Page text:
all, but which is actually the most widely used scenario in Geminispace
so far, which is the main reason that I want to kick off a discussion
about this and change the spec if required.  It's the idea of persistent
identity (basically, a "user account") at a server which is not under
the client's control.  The persistent part differentiates this scenario
from the clearly defined transient certificates, and the lack of
combined control differentiates it from the previously discussed
ssh-style whitelist scenario.  This is exactly the scenario which holds
with the application.

Astrobotany currently requires users to generate a CSR for their
certificate, which is submitted to over HTTPS, which signs
whatever it sees.  This is cumbersome for the user, and doesn't actually
achieve anything because the signing is done unconditionally.  Everybody
involved agrees this should be done differently.  The reason it turned
out like it has is because of the extreme lack of detail in the cert on
anything to do with client certificates, but with this particular
scenario in particular.

Right now, the spec describes status code 62 (originally intended for
whitelisting scenarios) with "This resource is protected and a client
certificate which the server accepts as valid must be used - a
disposable key/cert generated on the fly in response to this status is
not appropriate as the server will do something like compare the
certificate fingerprint against a white-list of allowed certificates".
This *could* be relaxed a bit to make it clear that the client *can* try
generating a cert in response to the status, but that the server may not
accept it.  This would allow e.g. astrobotany to send a 62 to a new
user, for the user to generate a non-disposable self-signed cert and
send it back, and for astrobotany to immediatley accept the cert and
connect its fingerprint to a user ID in its database.  This is basically
the smallest possible change to the spec which permits a much more
streamlined version of the way astrobotany currently works.  AV-98 is
ready right now to work with applications using this paradigm.

But, I don't know if it makes more sense to introduce new 6x codes to
explicitly separate this scenario from the whitelisted cert scenario.
If we don't do this, clients may waste time prompting their users to
generate a cert to send to a server which is never going to accept it,
which may confused users.

We could change 62 to specify that the META should be a plain-language
message to users, which could disambiguate the scenario.  Something
else to consider here is that astrobotany uses the Common Name part of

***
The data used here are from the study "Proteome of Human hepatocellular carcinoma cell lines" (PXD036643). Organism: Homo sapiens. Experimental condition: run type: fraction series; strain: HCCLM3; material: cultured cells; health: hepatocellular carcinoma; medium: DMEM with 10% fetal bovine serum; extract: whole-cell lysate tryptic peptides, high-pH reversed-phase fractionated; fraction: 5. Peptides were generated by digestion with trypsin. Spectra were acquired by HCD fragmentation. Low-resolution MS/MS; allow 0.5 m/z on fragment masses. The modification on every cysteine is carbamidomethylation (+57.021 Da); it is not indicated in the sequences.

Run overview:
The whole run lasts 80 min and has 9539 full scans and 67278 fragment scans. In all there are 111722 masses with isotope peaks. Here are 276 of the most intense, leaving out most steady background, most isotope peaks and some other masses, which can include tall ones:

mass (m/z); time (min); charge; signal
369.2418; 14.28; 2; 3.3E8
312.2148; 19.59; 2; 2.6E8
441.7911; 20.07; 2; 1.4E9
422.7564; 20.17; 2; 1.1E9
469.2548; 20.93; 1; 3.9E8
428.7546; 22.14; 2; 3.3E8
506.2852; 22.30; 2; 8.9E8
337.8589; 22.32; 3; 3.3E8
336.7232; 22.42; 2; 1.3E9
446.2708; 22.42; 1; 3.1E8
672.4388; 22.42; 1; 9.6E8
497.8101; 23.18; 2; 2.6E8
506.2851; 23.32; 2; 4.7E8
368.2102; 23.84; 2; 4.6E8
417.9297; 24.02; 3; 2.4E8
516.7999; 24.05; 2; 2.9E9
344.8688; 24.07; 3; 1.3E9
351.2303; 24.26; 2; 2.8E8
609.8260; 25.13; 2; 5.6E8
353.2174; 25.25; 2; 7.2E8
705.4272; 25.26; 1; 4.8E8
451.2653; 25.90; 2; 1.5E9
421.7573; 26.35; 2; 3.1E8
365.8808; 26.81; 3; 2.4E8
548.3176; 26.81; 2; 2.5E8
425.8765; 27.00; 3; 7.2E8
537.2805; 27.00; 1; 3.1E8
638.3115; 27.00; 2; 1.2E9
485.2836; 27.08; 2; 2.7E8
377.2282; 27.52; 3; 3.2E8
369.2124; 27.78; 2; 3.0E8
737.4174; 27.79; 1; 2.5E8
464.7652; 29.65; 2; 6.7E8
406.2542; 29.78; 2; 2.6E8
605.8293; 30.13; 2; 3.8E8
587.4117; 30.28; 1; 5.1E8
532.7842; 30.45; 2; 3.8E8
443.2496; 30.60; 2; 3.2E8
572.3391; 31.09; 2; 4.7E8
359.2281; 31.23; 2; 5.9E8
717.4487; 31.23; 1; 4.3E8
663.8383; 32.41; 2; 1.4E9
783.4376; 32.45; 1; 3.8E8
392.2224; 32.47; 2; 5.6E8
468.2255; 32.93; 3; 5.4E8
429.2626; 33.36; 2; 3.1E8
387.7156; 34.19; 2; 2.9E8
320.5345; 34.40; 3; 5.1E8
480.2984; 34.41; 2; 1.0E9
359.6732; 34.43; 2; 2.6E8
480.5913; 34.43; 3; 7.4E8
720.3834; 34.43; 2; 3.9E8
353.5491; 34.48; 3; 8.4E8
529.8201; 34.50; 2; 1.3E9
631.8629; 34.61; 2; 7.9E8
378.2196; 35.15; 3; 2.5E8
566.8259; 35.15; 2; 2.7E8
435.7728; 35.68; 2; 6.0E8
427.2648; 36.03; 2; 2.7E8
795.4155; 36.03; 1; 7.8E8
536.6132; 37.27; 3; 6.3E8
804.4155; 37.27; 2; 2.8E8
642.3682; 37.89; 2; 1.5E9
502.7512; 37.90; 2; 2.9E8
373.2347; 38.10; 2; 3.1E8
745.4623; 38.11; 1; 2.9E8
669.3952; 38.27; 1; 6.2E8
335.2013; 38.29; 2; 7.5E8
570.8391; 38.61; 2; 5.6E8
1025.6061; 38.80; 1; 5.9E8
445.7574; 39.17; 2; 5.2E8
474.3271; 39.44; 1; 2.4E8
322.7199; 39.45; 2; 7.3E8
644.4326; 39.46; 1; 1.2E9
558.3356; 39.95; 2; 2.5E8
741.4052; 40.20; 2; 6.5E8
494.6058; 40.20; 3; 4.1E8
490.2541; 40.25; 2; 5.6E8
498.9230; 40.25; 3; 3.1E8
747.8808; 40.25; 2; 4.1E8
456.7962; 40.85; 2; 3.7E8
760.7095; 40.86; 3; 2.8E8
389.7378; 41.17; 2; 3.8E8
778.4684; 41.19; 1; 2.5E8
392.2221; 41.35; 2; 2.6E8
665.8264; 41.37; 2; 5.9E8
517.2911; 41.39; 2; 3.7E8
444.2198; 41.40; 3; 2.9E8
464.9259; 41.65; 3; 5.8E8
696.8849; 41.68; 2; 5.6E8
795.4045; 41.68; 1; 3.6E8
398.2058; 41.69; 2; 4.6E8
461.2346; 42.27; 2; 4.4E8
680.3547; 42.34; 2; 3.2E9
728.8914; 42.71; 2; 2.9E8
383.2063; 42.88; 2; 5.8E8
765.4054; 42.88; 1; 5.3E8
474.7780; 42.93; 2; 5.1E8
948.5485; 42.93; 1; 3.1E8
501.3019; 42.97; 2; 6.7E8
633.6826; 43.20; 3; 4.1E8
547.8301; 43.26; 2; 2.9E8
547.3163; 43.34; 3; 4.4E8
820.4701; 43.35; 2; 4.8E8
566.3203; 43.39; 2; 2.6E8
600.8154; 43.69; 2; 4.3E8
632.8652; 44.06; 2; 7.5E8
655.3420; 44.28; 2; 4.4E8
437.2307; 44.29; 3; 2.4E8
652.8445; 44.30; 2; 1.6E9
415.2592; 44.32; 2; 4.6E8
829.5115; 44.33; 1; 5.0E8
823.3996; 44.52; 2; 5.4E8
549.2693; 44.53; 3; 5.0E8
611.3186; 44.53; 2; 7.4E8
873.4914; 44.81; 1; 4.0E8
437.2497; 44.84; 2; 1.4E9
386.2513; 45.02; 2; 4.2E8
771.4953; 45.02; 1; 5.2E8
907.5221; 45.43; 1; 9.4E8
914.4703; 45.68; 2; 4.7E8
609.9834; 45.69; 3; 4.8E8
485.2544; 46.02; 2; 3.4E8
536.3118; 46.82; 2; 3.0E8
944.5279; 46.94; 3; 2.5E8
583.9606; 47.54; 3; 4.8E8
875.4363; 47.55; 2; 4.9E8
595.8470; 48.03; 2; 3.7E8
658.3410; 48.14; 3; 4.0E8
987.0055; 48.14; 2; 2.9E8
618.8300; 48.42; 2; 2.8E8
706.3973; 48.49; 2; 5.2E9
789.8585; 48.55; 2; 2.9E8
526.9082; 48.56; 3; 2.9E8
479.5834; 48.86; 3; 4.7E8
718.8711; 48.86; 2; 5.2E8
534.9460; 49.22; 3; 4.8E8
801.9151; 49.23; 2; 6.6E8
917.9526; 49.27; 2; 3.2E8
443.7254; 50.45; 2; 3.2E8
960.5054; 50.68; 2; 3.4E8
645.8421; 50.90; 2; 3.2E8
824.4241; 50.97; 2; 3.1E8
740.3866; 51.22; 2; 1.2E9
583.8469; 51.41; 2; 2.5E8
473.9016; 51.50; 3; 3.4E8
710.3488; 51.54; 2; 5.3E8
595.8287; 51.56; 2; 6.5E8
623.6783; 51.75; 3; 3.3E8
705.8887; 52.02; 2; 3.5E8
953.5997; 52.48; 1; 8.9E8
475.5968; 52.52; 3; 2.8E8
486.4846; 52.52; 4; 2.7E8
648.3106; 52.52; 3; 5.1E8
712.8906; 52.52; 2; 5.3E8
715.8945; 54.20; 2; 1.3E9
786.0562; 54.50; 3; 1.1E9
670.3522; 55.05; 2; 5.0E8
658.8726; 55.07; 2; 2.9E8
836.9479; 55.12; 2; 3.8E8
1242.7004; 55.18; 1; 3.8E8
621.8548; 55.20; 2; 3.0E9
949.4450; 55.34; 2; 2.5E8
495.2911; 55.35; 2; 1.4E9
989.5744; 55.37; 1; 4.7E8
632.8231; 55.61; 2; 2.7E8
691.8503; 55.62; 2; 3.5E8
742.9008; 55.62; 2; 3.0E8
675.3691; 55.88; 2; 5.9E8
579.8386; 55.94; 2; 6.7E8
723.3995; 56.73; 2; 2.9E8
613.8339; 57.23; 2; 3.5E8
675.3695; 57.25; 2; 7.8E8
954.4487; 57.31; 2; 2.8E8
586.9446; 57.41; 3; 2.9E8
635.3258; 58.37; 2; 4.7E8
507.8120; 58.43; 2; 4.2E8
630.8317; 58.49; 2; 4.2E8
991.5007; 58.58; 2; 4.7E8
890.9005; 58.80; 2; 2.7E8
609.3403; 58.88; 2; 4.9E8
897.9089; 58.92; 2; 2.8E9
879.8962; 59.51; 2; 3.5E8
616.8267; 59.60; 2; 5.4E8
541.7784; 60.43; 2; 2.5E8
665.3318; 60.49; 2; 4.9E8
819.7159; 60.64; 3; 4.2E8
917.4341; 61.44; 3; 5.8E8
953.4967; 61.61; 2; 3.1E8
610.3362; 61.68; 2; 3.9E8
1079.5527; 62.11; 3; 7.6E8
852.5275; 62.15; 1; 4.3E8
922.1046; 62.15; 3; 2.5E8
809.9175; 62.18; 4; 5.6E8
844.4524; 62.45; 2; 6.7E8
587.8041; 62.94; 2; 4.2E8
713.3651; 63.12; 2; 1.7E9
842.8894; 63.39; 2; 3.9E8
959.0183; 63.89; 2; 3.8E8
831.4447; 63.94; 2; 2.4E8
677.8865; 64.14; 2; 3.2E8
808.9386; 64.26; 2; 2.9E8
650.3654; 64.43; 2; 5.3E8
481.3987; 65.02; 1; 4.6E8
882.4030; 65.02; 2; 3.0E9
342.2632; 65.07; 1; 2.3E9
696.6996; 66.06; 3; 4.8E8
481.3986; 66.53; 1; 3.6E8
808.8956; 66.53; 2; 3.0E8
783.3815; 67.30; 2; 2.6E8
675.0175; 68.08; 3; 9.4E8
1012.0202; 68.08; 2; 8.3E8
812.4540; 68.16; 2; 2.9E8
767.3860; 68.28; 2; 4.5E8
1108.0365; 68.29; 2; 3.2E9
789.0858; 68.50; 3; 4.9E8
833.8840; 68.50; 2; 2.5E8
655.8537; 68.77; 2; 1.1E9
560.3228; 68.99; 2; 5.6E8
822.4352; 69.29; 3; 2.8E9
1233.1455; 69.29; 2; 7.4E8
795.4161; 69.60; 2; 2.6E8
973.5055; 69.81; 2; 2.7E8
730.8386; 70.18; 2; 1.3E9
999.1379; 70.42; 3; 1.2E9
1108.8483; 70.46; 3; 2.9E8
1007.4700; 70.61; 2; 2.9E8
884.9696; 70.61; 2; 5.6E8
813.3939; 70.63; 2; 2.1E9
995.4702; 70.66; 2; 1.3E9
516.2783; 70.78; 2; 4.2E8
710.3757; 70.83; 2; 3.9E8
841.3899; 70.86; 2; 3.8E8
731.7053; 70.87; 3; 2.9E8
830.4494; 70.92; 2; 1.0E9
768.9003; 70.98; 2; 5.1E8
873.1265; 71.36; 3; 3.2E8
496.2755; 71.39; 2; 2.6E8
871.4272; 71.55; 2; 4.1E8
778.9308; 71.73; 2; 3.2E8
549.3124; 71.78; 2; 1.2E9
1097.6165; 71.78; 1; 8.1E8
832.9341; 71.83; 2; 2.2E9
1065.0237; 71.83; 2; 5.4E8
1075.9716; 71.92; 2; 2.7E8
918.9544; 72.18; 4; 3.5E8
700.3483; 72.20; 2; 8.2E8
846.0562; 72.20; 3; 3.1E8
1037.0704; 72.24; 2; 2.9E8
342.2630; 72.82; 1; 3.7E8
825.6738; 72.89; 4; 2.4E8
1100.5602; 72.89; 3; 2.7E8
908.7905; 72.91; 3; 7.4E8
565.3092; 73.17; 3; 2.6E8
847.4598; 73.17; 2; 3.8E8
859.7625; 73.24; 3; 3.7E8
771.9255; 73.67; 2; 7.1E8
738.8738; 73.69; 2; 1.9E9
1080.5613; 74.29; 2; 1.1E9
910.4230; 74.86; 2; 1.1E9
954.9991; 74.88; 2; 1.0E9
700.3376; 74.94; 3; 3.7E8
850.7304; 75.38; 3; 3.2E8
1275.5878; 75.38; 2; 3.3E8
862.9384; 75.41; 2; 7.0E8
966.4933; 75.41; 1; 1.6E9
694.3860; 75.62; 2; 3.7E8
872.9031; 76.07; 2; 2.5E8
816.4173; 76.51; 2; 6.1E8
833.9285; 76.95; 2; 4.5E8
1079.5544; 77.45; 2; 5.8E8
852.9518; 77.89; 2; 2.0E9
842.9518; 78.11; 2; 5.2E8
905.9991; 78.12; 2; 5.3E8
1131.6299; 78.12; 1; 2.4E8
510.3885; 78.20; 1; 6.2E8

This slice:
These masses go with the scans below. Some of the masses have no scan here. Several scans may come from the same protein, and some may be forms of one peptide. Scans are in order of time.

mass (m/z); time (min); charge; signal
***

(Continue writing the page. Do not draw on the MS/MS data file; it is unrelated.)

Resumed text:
the certificate for the username.  I like this idea a lot, but
different applications may want different or additional user
information, and using META to convey this information could work well.

There is also the open question of how to handle renewal of this kind of
certificate, which people might have need of for years and years.
Applications which a user authenticates to this way could request the
user to provide an email address (which could be validated in the usual
webbish way of sending a gemini:// URL with a unique token in it).
Then, once the initial sign-up cert is due to expire soon, the app could
email the user a URL with a unique token in it which they should access
using a new cert, whereupon the new cert's fingerprint should be tied to
the account.  But I'm wary of blindly copying ideas from the web.  This
approach doesn't allow a long term account without associating an email
address, and that sucks from a privacy perspective.

A similar workflow could happen inside the app if somebody "signs in"
close to the expiry date of their cert, which would not require an email
address.  But this doesn't work if you happen not to log in for several
months on either side of the expiry date.

Users could sign their new certificate with their old certificate to
prove continuity, but to some extent this defeats the purpose of
expiring certs in the first place, which is to limit the impact of
private key compromise.

Of course, for very low-stakes applications like Astrobotany - and,
realistically, *all* Gemini applications are likely to be very
low-stakes for the foreseeable future - users could also just "sign up"
with very long-lived certificates.  The CA/Browser Forum disallows certs
that live longer than two years currently, and will apparently soon drop
the limit to one year, but there's no reason we need to listen to them,
especially not in the context of client certificates.

There are probably plenty of relevant things I have not mentioned yet.
Feel free to mention them!

For anybody thinking "Holy heck, this sounds complicated, why are we
putting this in Gemini?" and/or "I sure don't want to write all the code
to do this in my client":  Client certificates weren't dreamed up for
Gemini, they are a pre-existing part of TLS.  Even if the Gemini spec
didn't say a word about them, people could build applications using them
for authentication without violating the Gemini spec in anyway.  Because
they're very handy things, their eventual use in conjunction with Gemini
is likely inevitable.  Thus, my thinking is that we might as well
standardise on how to use them with Gemini to provide for easier
interoperability and streamlined user experiences.  Also, they are
totally unnecessary for public content like gemlogs, and a client which
does not implement them at all (which is currently the vast majority of
clients) is likely to remain extremely usable for the majority of people
and the majority of purposes.  In fact, to some extent the existence of
popular clients which *don't* handle client certificates would provide a
useful protective measure against people hiding content behind certs
(which, I realise, also facilitate nasty things like "pay walls")
without a good reason.